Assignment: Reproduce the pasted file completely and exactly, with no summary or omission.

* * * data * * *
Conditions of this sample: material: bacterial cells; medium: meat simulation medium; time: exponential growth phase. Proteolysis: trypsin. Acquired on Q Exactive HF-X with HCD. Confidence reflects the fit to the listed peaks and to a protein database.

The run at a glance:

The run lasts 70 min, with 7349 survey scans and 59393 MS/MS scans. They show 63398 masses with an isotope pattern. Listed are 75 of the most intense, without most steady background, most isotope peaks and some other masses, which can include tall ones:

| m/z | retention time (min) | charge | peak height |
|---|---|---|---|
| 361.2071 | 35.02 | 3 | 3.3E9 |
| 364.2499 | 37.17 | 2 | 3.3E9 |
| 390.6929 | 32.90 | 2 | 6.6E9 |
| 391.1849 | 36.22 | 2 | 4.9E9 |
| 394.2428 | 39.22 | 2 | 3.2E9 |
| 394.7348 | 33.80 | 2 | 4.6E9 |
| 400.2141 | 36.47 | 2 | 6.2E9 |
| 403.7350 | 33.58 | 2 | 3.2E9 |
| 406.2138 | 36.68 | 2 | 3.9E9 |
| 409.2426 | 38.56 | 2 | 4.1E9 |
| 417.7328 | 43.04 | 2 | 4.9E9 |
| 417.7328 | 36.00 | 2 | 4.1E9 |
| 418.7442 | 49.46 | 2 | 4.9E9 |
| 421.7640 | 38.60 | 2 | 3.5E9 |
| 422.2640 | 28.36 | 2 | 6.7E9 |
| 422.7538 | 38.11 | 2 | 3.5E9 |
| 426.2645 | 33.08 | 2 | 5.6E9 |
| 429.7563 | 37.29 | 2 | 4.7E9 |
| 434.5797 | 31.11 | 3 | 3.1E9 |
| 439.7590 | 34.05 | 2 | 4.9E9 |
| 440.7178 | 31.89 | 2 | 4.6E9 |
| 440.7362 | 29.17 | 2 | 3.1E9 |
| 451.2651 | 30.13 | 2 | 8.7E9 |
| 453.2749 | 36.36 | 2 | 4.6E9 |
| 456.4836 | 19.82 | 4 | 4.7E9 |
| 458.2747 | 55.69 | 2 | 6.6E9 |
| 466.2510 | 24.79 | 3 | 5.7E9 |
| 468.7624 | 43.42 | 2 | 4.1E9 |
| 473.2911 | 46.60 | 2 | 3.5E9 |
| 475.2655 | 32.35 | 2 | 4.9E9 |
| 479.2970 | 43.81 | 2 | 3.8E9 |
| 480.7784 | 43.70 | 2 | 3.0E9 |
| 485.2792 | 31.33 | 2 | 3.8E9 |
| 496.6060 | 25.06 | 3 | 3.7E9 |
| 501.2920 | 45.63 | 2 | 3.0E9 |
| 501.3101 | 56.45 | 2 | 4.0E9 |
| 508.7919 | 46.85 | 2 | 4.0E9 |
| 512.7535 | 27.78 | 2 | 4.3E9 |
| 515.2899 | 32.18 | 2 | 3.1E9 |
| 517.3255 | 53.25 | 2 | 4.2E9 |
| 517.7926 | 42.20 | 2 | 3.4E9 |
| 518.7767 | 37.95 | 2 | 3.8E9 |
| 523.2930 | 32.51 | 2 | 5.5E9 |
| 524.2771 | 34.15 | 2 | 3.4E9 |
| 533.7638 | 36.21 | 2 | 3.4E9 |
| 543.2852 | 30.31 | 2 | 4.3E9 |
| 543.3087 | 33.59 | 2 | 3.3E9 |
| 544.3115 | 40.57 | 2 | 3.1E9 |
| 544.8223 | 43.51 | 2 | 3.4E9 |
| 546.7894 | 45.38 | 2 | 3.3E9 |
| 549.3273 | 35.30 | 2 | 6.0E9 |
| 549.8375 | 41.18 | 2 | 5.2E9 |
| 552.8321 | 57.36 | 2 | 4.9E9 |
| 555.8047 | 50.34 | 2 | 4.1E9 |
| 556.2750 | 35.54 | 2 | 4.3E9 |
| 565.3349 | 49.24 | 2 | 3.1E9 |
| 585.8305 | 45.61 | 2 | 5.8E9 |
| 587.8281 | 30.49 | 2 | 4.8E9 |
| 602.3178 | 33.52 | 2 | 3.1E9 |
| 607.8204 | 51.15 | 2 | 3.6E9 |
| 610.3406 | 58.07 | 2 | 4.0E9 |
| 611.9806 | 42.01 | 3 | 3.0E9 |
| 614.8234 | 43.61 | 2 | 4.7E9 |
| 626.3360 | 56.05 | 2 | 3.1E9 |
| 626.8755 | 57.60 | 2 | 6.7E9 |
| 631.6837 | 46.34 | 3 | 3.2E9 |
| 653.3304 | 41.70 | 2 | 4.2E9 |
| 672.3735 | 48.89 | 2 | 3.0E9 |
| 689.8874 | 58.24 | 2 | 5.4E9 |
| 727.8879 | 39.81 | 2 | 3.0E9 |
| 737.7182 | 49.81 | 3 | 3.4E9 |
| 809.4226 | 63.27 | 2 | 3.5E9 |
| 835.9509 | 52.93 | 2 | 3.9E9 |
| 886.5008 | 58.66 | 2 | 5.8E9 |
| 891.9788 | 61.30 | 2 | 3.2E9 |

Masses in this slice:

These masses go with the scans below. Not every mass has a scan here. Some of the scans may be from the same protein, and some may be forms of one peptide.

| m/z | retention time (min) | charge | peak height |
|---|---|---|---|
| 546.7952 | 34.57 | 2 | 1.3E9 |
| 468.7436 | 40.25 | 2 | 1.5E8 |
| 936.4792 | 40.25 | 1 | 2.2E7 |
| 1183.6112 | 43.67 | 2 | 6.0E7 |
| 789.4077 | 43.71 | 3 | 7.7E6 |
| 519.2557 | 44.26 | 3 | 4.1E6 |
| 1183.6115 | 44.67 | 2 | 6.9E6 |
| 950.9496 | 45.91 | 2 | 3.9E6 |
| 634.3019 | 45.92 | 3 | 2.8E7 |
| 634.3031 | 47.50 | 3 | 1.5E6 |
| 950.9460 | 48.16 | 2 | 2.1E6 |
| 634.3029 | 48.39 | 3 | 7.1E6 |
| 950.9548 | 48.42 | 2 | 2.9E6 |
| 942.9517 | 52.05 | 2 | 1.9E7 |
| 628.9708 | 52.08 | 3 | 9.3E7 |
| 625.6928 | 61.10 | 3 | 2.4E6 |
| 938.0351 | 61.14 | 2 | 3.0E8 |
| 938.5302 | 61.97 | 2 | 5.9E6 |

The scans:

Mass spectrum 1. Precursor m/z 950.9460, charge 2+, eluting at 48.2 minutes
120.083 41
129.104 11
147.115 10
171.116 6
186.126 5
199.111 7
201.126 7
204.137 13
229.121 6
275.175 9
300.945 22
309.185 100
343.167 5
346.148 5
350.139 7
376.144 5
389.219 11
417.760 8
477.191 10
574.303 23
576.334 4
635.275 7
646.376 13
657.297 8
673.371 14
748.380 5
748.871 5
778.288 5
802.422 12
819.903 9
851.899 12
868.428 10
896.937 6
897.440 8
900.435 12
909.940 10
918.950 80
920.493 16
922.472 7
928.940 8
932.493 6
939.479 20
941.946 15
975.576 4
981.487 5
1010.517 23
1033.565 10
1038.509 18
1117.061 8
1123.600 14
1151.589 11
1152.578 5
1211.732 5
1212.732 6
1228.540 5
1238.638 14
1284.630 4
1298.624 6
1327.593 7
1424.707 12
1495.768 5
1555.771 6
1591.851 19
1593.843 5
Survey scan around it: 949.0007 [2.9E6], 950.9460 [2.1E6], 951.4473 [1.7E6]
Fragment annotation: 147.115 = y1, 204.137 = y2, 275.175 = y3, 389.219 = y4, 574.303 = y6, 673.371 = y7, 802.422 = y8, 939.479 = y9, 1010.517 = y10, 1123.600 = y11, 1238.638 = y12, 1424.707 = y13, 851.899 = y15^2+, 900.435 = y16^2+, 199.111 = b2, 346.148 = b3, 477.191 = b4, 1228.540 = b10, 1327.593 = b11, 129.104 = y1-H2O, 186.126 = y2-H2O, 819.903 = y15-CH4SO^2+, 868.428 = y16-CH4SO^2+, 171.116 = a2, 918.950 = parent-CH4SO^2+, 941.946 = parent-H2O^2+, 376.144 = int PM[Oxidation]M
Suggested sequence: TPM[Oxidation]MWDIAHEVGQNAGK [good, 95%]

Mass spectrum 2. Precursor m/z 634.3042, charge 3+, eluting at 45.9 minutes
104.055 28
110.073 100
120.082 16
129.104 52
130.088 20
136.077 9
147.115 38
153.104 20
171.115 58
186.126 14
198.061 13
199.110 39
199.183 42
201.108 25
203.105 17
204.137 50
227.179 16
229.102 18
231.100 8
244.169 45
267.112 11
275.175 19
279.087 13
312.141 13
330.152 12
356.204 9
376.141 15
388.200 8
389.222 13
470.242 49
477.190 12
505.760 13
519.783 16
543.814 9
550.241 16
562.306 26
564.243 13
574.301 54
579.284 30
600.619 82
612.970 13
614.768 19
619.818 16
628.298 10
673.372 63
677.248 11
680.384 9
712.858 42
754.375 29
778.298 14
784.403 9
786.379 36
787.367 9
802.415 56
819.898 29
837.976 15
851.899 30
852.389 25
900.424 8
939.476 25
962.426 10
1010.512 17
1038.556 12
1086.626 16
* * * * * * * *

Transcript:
Conditions of this sample: material: bacterial cells; medium: meat simulation medium; time: exponential growth phase. Proteolysis: trypsin. Acquired on Q Exactive HF-X with HCD. Confidence reflects the fit to the listed peaks and to a protein database.

The run at a glance:

The run lasts 70 min, with 7349 survey scans and 59393 MS/MS scans. They show 63398 masses with an isotope pattern. Listed are 75 of the most intense, without most steady background, most isotope peaks and some other masses, which can include tall ones:

| m/z | retention time (min) | charge | peak height |
|---|---|---|---|
| 361.2071 | 35.02 | 3 | 3.3E9 |
| 364.2499 | 37.17 | 2 | 3.3E9 |
| 390.6929 | 32.90 | 2 | 6.6E9 |
| 391.1849 | 36.22 | 2 | 4.9E9 |
| 394.2428 | 39.22 | 2 | 3.2E9 |
| 394.7348 | 33.80 | 2 | 4.6E9 |
| 400.2141 | 36.47 | 2 | 6.2E9 |
| 403.7350 | 33.58 | 2 | 3.2E9 |
| 406.2138 | 36.68 | 2 | 3.9E9 |
| 409.2426 | 38.56 | 2 | 4.1E9 |
| 417.7328 | 43.04 | 2 | 4.9E9 |
| 417.7328 | 36.00 | 2 | 4.1E9 |
| 418.7442 | 49.46 | 2 | 4.9E9 |
| 421.7640 | 38.60 | 2 | 3.5E9 |
| 422.2640 | 28.36 | 2 | 6.7E9 |
| 422.7538 | 38.11 | 2 | 3.5E9 |
| 426.2645 | 33.08 | 2 | 5.6E9 |
| 429.7563 | 37.29 | 2 | 4.7E9 |
| 434.5797 | 31.11 | 3 | 3.1E9 |
| 439.7590 | 34.05 | 2 | 4.9E9 |
| 440.7178 | 31.89 | 2 | 4.6E9 |
| 440.7362 | 29.17 | 2 | 3.1E9 |
| 451.2651 | 30.13 | 2 | 8.7E9 |
| 453.2749 | 36.36 | 2 | 4.6E9 |
| 456.4836 | 19.82 | 4 | 4.7E9 |
| 458.2747 | 55.69 | 2 | 6.6E9 |
| 466.2510 | 24.79 | 3 | 5.7E9 |
| 468.7624 | 43.42 | 2 | 4.1E9 |
| 473.2911 | 46.60 | 2 | 3.5E9 |
| 475.2655 | 32.35 | 2 | 4.9E9 |
| 479.2970 | 43.81 | 2 | 3.8E9 |
| 480.7784 | 43.70 | 2 | 3.0E9 |
| 485.2792 | 31.33 | 2 | 3.8E9 |
| 496.6060 | 25.06 | 3 | 3.7E9 |
| 501.2920 | 45.63 | 2 | 3.0E9 |
| 501.3101 | 56.45 | 2 | 4.0E9 |
| 508.7919 | 46.85 | 2 | 4.0E9 |
| 512.7535 | 27.78 | 2 | 4.3E9 |
| 515.2899 | 32.18 | 2 | 3.1E9 |
| 517.3255 | 53.25 | 2 | 4.2E9 |
| 517.7926 | 42.20 | 2 | 3.4E9 |
| 518.7767 | 37.95 | 2 | 3.8E9 |
| 523.2930 | 32.51 | 2 | 5.5E9 |
| 524.2771 | 34.15 | 2 | 3.4E9 |
| 533.7638 | 36.21 | 2 | 3.4E9 |
| 543.2852 | 30.31 | 2 | 4.3E9 |
| 543.3087 | 33.59 | 2 | 3.3E9 |
| 544.3115 | 40.57 | 2 | 3.1E9 |
| 544.8223 | 43.51 | 2 | 3.4E9 |
| 546.7894 | 45.38 | 2 | 3.3E9 |
| 549.3273 | 35.30 | 2 | 6.0E9 |
| 549.8375 | 41.18 | 2 | 5.2E9 |
| 552.8321 | 57.36 | 2 | 4.9E9 |
| 555.8047 | 50.34 | 2 | 4.1E9 |
| 556.2750 | 35.54 | 2 | 4.3E9 |
| 565.3349 | 49.24 | 2 | 3.1E9 |
| 585.8305 | 45.61 | 2 | 5.8E9 |
| 587.8281 | 30.49 | 2 | 4.8E9 |
| 602.3178 | 33.52 | 2 | 3.1E9 |
| 607.8204 | 51.15 | 2 | 3.6E9 |
| 610.3406 | 58.07 | 2 | 4.0E9 |
| 611.9806 | 42.01 | 3 | 3.0E9 |
| 614.8234 | 43.61 | 2 | 4.7E9 |
| 626.3360 | 56.05 | 2 | 3.1E9 |
| 626.8755 | 57.60 | 2 | 6.7E9 |
| 631.6837 | 46.34 | 3 | 3.2E9 |
| 653.3304 | 41.70 | 2 | 4.2E9 |
| 672.3735 | 48.89 | 2 | 3.0E9 |
| 689.8874 | 58.24 | 2 | 5.4E9 |
| 727.8879 | 39.81 | 2 | 3.0E9 |
| 737.7182 | 49.81 | 3 | 3.4E9 |
| 809.4226 | 63.27 | 2 | 3.5E9 |
| 835.9509 | 52.93 | 2 | 3.9E9 |
| 886.5008 | 58.66 | 2 | 5.8E9 |
| 891.9788 | 61.30 | 2 | 3.2E9 |

Masses in this slice:

These masses go with the scans below. Not every mass has a scan here. Some of the scans may be from the same protein, and some may be forms of one peptide.

| m/z | retention time (min) | charge | peak height |
|---|---|---|---|
| 546.7952 | 34.57 | 2 | 1.3E9 |
| 468.7436 | 40.25 | 2 | 1.5E8 |
| 936.4792 | 40.25 | 1 | 2.2E7 |
| 1183.6112 | 43.67 | 2 | 6.0E7 |
| 789.4077 | 43.71 | 3 | 7.7E6 |
| 519.2557 | 44.26 | 3 | 4.1E6 |
| 1183.6115 | 44.67 | 2 | 6.9E6 |
| 950.9496 | 45.91 | 2 | 3.9E6 |
| 634.3019 | 45.92 | 3 | 2.8E7 |
| 634.3031 | 47.50 | 3 | 1.5E6 |
| 950.9460 | 48.16 | 2 | 2.1E6 |
| 634.3029 | 48.39 | 3 | 7.1E6 |
| 950.9548 | 48.42 | 2 | 2.9E6 |
| 942.9517 | 52.05 | 2 | 1.9E7 |
| 628.9708 | 52.08 | 3 | 9.3E7 |
| 625.6928 | 61.10 | 3 | 2.4E6 |
| 938.0351 | 61.14 | 2 | 3.0E8 |
| 938.5302 | 61.97 | 2 | 5.9E6 |

The scans:

Mass spectrum 1. Precursor m/z 950.9460, charge 2+, eluting at 48.2 minutes
120.083 41
129.104 11
147.115 10
171.116 6
186.126 5
199.111 7
201.126 7
204.137 13
229.121 6
275.175 9
300.945 22
309.185 100
343.167 5
346.148 5
350.139 7
376.144 5
389.219 11
417.760 8
477.191 10
574.303 23
576.334 4
635.275 7
646.376 13
657.297 8
673.371 14
748.380 5
748.871 5
778.288 5
802.422 12
819.903 9
851.899 12
868.428 10
896.937 6
897.440 8
900.435 12
909.940 10
918.950 80
920.493 16
922.472 7
928.940 8
932.493 6
939.479 20
941.946 15
975.576 4
981.487 5
1010.517 23
1033.565 10
1038.509 18
1117.061 8
1123.600 14
1151.589 11
1152.578 5
1211.732 5
1212.732 6
1228.540 5
1238.638 14
1284.630 4
1298.624 6
1327.593 7
1424.707 12
1495.768 5
1555.771 6
1591.851 19
1593.843 5
Survey scan around it: 949.0007 [2.9E6], 950.9460 [2.1E6], 951.4473 [1.7E6]
Fragment annotation: 147.115 = y1, 204.137 = y2, 275.175 = y3, 389.219 = y4, 574.303 = y6, 673.371 = y7, 802.422 = y8, 939.479 = y9, 1010.517 = y10, 1123.600 = y11, 1238.638 = y12, 1424.707 = y13, 851.899 = y15^2+, 900.435 = y16^2+, 199.111 = b2, 346.148 = b3, 477.191 = b4, 1228.540 = b10, 1327.593 = b11, 129.104 = y1-H2O, 186.126 = y2-H2O, 819.903 = y15-CH4SO^2+, 868.428 = y16-CH4SO^2+, 171.116 = a2, 918.950 = parent-CH4SO^2+, 941.946 = parent-H2O^2+, 376.144 = int PM[Oxidation]M
Suggested sequence: TPM[Oxidation]MWDIAHEVGQNAGK [good, 95%]

Mass spectrum 2. Precursor m/z 634.3042, charge 3+, eluting at 45.9 minutes
104.055 28
110.073 100
120.082 16
129.104 52
130.088 20
136.077 9
147.115 38
153.104 20
171.115 58
186.126 14
198.061 13
199.110 39
199.183 42
201.108 25
203.105 17
204.137 50
227.179 16
229.102 18
231.100 8
244.169 45
267.112 11
275.175 19
279.087 13
312.141 13
330.152 12
356.204 9
376.141 15
388.200 8
389.222 13
470.242 49
477.190 12
505.760 13
519.783 16
543.814 9
550.241 16
562.306 26
564.243 13
574.301 54
579.284 30
600.619 82
612.970 13
614.768 19
619.818 16
628.298 10
673.372 63
677.248 11
680.384 9
712.858 42
754.375 29
778.298 14
784.403 9
786.379 36
787.367 9
802.415 56
819.898 29
837.976 15
851.899 30
852.389 25
900.424 8
939.476 25
962.426 10
1010.512 17
1038.556 12
1086.626 16